andre (ABEO) – Indeed, I am anxiously waiting to see neurocognitive data from cohort 2 although I am not sure they will have sufficient follow up (1 year). I don’t think the delay has any implications, good or bad.

    Cloud (ALDR) – No strong opinion there. There is going to be stiff competition…

    Christian/andre (AVXS) – Although the Wilson paper used a variant of AAV9
    and material wasn’t GMP-grade, it is hard to ignore and clearly disconcerting. Demonstrates the need to find vectors with good CNS tropism and all of the sudden AVXS’s decision to use intra-thecal admin for SMA2 looks pretty smart…

    Christian (SGEN/CASC) – Strange deal, I think CASC got an attractive deal.

    Ohad

  40. Hi,

    Any opinion on Arcturus, $ARCT? Moderna is similar in RNAi and now being valued at $7.5B while ARCT is at $75M, with over $5B in potential milestones down the line with big name partnerships.

    Thanks!

  41. hi Ohad

    there were some inital data on AFMD, see release 1. Feb. What do you think of them?

  42. Ohad
    I am also interested in your take on the AFMD data.
    Especially as a single agent in relapsed/refractory CD30 lymphoma data
    N is very small (3) but they had 100% DCR (1 CR, 1 PR and 1 SD). And this with the lower dose in the dose escalation study. Probably the opportunity is small (2-d line) but their valuation is also small (ev ~30M)
    thanks

  43. Ohad,

    Why ALNA looks attractive? Did they fail the P2 study by missing primary endpoint?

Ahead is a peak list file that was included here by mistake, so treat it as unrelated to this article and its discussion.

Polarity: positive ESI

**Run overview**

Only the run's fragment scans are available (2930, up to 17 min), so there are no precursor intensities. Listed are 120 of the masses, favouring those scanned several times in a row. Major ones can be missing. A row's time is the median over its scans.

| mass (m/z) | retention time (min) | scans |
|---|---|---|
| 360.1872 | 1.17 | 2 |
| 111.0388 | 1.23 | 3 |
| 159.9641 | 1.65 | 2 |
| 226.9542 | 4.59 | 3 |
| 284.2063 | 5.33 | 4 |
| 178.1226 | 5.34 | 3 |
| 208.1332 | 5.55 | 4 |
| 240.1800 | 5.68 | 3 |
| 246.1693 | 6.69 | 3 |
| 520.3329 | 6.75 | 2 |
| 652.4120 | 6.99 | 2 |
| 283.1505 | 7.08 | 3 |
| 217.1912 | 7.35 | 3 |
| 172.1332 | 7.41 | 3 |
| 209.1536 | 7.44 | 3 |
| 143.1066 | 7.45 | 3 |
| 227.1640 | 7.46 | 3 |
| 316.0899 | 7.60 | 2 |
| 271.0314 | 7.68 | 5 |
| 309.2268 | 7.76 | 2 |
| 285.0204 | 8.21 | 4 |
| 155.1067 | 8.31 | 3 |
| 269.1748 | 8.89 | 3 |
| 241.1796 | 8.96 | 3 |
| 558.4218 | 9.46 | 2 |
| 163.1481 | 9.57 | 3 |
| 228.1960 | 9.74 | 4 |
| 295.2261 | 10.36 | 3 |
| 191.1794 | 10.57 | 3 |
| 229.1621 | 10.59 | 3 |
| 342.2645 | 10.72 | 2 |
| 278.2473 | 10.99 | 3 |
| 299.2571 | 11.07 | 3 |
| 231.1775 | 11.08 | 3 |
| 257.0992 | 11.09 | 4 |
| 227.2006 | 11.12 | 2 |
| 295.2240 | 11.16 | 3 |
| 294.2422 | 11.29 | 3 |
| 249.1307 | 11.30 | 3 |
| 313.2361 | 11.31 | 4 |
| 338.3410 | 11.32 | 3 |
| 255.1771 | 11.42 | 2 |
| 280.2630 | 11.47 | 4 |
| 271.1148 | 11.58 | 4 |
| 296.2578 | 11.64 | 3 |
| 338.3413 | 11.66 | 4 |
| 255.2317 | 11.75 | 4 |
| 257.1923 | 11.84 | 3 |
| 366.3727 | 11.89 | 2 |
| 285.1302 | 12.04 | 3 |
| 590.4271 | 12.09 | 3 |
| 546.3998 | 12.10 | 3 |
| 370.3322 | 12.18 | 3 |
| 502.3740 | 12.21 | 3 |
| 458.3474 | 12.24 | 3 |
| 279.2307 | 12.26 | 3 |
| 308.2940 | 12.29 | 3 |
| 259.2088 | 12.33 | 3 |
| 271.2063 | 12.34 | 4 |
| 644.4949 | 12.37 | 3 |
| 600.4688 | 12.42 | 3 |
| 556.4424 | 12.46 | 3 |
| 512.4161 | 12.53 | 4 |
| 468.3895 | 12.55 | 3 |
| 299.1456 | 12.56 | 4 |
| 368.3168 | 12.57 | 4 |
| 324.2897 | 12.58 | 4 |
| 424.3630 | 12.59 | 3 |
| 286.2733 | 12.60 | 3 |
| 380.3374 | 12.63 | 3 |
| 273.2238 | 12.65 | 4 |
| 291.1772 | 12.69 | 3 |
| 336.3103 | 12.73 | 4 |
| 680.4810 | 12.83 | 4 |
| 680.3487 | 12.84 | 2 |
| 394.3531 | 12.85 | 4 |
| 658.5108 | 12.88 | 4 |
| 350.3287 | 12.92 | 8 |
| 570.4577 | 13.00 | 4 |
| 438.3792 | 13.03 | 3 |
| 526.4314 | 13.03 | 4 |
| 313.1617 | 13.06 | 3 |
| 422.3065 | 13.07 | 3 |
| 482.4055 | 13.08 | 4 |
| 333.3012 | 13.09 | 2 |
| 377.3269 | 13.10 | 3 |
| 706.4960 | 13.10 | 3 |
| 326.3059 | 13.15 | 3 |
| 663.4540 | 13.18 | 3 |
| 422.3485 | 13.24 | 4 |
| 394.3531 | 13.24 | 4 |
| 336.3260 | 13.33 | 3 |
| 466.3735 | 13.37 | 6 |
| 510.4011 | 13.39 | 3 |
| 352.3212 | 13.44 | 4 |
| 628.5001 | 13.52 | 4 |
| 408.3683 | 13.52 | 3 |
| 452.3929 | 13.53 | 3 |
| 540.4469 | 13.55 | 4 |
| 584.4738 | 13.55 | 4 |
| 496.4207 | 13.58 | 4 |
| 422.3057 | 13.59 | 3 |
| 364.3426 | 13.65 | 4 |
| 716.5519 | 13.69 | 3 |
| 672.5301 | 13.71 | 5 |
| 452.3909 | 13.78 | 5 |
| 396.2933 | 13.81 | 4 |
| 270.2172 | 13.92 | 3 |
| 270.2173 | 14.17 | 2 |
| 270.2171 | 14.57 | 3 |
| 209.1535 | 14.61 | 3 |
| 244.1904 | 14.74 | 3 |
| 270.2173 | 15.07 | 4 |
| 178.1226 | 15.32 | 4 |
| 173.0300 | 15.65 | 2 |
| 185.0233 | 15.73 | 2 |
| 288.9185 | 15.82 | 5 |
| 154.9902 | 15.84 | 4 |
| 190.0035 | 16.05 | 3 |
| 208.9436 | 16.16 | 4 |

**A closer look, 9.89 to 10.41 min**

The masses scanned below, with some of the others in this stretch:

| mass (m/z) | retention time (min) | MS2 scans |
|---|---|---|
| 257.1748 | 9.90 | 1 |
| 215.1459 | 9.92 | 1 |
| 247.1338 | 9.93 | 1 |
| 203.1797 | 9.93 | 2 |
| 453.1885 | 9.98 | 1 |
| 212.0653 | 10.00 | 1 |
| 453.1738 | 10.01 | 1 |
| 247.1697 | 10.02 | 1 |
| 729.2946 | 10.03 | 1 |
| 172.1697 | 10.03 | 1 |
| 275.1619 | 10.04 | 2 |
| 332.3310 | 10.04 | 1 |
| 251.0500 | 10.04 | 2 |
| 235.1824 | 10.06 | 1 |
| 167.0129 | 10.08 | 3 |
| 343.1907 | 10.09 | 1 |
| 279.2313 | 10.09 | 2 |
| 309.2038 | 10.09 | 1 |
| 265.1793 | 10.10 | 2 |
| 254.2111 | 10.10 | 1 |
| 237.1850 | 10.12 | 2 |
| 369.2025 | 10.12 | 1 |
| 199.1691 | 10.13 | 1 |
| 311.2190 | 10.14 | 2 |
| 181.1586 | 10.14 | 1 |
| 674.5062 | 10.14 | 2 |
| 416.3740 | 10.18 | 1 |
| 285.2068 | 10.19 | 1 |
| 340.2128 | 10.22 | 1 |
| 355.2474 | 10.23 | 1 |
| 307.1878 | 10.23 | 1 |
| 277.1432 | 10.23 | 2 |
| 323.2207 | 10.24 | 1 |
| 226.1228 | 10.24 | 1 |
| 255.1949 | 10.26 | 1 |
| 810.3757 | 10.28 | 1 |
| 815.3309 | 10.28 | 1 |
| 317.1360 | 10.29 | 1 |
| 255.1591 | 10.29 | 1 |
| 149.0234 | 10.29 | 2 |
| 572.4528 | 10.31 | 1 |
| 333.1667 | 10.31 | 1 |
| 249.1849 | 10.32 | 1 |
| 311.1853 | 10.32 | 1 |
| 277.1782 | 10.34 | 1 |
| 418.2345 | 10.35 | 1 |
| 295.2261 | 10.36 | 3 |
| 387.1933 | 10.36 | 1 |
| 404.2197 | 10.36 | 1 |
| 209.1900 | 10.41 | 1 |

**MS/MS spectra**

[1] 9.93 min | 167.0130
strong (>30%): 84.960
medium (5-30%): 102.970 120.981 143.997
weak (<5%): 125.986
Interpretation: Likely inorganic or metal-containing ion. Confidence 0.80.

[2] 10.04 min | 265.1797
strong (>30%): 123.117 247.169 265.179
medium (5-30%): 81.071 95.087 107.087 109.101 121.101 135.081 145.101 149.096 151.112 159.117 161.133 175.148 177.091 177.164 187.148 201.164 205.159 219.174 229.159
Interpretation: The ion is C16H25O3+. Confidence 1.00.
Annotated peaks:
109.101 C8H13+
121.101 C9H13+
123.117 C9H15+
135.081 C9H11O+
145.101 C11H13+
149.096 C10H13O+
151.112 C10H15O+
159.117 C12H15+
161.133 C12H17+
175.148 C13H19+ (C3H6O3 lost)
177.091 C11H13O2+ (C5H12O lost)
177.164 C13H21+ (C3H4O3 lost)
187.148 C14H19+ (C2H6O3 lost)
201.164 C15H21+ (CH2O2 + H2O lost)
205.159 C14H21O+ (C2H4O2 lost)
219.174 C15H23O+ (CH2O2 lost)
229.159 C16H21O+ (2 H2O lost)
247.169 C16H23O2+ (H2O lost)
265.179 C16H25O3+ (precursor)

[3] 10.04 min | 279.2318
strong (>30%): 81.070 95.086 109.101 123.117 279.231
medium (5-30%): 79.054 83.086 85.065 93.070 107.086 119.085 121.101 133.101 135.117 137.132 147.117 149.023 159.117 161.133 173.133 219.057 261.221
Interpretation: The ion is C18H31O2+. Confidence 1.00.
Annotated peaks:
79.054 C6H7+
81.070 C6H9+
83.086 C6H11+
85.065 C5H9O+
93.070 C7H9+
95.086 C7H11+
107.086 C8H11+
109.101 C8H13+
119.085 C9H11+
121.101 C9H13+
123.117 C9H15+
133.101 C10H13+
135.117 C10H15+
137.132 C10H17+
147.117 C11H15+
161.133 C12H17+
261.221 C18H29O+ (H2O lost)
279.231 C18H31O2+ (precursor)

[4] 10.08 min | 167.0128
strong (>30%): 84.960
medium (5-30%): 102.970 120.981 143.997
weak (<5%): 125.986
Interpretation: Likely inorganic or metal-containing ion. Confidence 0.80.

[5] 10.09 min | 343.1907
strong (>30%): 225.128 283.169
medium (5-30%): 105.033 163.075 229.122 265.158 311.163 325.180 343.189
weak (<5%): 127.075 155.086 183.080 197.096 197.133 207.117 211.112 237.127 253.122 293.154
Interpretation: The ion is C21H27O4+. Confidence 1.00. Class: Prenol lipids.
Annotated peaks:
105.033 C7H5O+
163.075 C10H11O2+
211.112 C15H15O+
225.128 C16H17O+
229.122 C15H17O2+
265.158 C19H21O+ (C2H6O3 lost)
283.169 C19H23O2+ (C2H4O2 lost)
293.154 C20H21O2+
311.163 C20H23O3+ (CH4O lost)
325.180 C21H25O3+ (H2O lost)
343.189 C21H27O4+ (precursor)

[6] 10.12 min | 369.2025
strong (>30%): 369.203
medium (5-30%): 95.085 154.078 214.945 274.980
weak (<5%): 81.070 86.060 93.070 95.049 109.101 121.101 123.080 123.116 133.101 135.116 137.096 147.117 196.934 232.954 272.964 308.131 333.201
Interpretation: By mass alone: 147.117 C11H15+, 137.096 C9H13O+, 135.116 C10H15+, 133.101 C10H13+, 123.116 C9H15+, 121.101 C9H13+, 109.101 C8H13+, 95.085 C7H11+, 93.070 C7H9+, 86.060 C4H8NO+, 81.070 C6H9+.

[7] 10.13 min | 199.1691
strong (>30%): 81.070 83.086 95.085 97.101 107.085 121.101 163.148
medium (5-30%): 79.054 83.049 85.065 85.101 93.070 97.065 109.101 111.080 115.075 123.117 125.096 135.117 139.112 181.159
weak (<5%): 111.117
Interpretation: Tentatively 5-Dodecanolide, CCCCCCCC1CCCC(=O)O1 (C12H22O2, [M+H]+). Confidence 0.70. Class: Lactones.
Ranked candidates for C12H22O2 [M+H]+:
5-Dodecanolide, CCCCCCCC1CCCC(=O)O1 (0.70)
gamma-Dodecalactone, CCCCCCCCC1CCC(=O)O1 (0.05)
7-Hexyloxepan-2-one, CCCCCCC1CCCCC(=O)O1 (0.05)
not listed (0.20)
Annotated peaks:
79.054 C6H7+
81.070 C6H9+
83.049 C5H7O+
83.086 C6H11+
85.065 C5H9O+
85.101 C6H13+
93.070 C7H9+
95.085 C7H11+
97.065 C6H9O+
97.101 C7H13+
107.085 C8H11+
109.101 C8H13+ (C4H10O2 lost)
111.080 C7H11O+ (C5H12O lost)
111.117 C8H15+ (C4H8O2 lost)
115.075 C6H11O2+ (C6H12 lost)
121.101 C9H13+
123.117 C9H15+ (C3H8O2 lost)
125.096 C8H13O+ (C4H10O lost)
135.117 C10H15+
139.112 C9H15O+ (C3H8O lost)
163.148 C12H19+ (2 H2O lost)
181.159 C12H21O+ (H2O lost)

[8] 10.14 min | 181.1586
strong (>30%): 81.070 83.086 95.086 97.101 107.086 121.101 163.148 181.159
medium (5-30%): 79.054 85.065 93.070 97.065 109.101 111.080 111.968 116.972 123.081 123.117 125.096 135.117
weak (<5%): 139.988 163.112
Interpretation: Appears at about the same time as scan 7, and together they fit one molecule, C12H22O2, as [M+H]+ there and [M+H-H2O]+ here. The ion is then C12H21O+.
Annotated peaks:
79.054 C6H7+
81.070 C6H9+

Thanks,
    Cloud

  44. Hey Ohad,

    Another CNS play for which this might be good timing, considering it went down 30-40% on news or resignation of CMO combined with Kerrisdale short attack, is PRTA– they are partnered with Roche for a program targeting PD and other orphan CNS diseases, it targets the synuclein pathway.
    Have you ever looked at them?
    High risk but strong science.
    Read out coming for their amiloydosis program in Q2.

  45. Hello Ohad, What is your take on the secondary offering announced by ADVM? They don’t seem to desperately need the money and they are having some clinical data after first patient dosages in less than a month…Why they didn’t wait to release that data (assume they will have to release as is material info) and raise cash after that data, if data is good the PPS would appreciate and they could rise at higher price, are they not expecting perhaps that good data? thank you for your take.

  46. Ohad
    ABEO trail – some positive neurocognitive data in the presentation by Kevin M. Flanigan.
    – 2 of 3 in Cohort 1 improved neurocognitive score at 1 year vs NHS
    – 2 of 3 in Cohort 2 improved neurocognitive score at 6 mo vs NHS
    – time and dose dependent effect
    Not a home-run (improvement in the absolute score) but at least stabilization. Hopefully higher doses in Cohort 3 would do better
    What is your take on these data

  47. Hi Ohad, Biotech’s are taking a beating today. Are you treating all of the market action as transient/correction and do nothing? an opportunity to buy? (Little late to sell?). Any action on BIS? Would love to get your thoughts/approach.

  48. Ohad curious your thoughts on any of these

    Cdtx – has early stage ADC
    Kalv – kallikrein inhibitors
    Selb – Anti-Drug Antibody (ADA) Mitigation Programs
    SYBX – Microbiome

    Still can’t comment $lptx? Just blink twice if you like it 😂

  49. AVEO/EUSA just reported preliminary Phase 2 Tivozanib/Nivolumab combination results for RCC. About 2/3 partial response with typical 40% tumor shrinkage, and 1/3 stable disease, e.g. 100 percent control rate over first 4-8 months of treatment.
    Combination was well tolerated. Basic question is, how do these results compare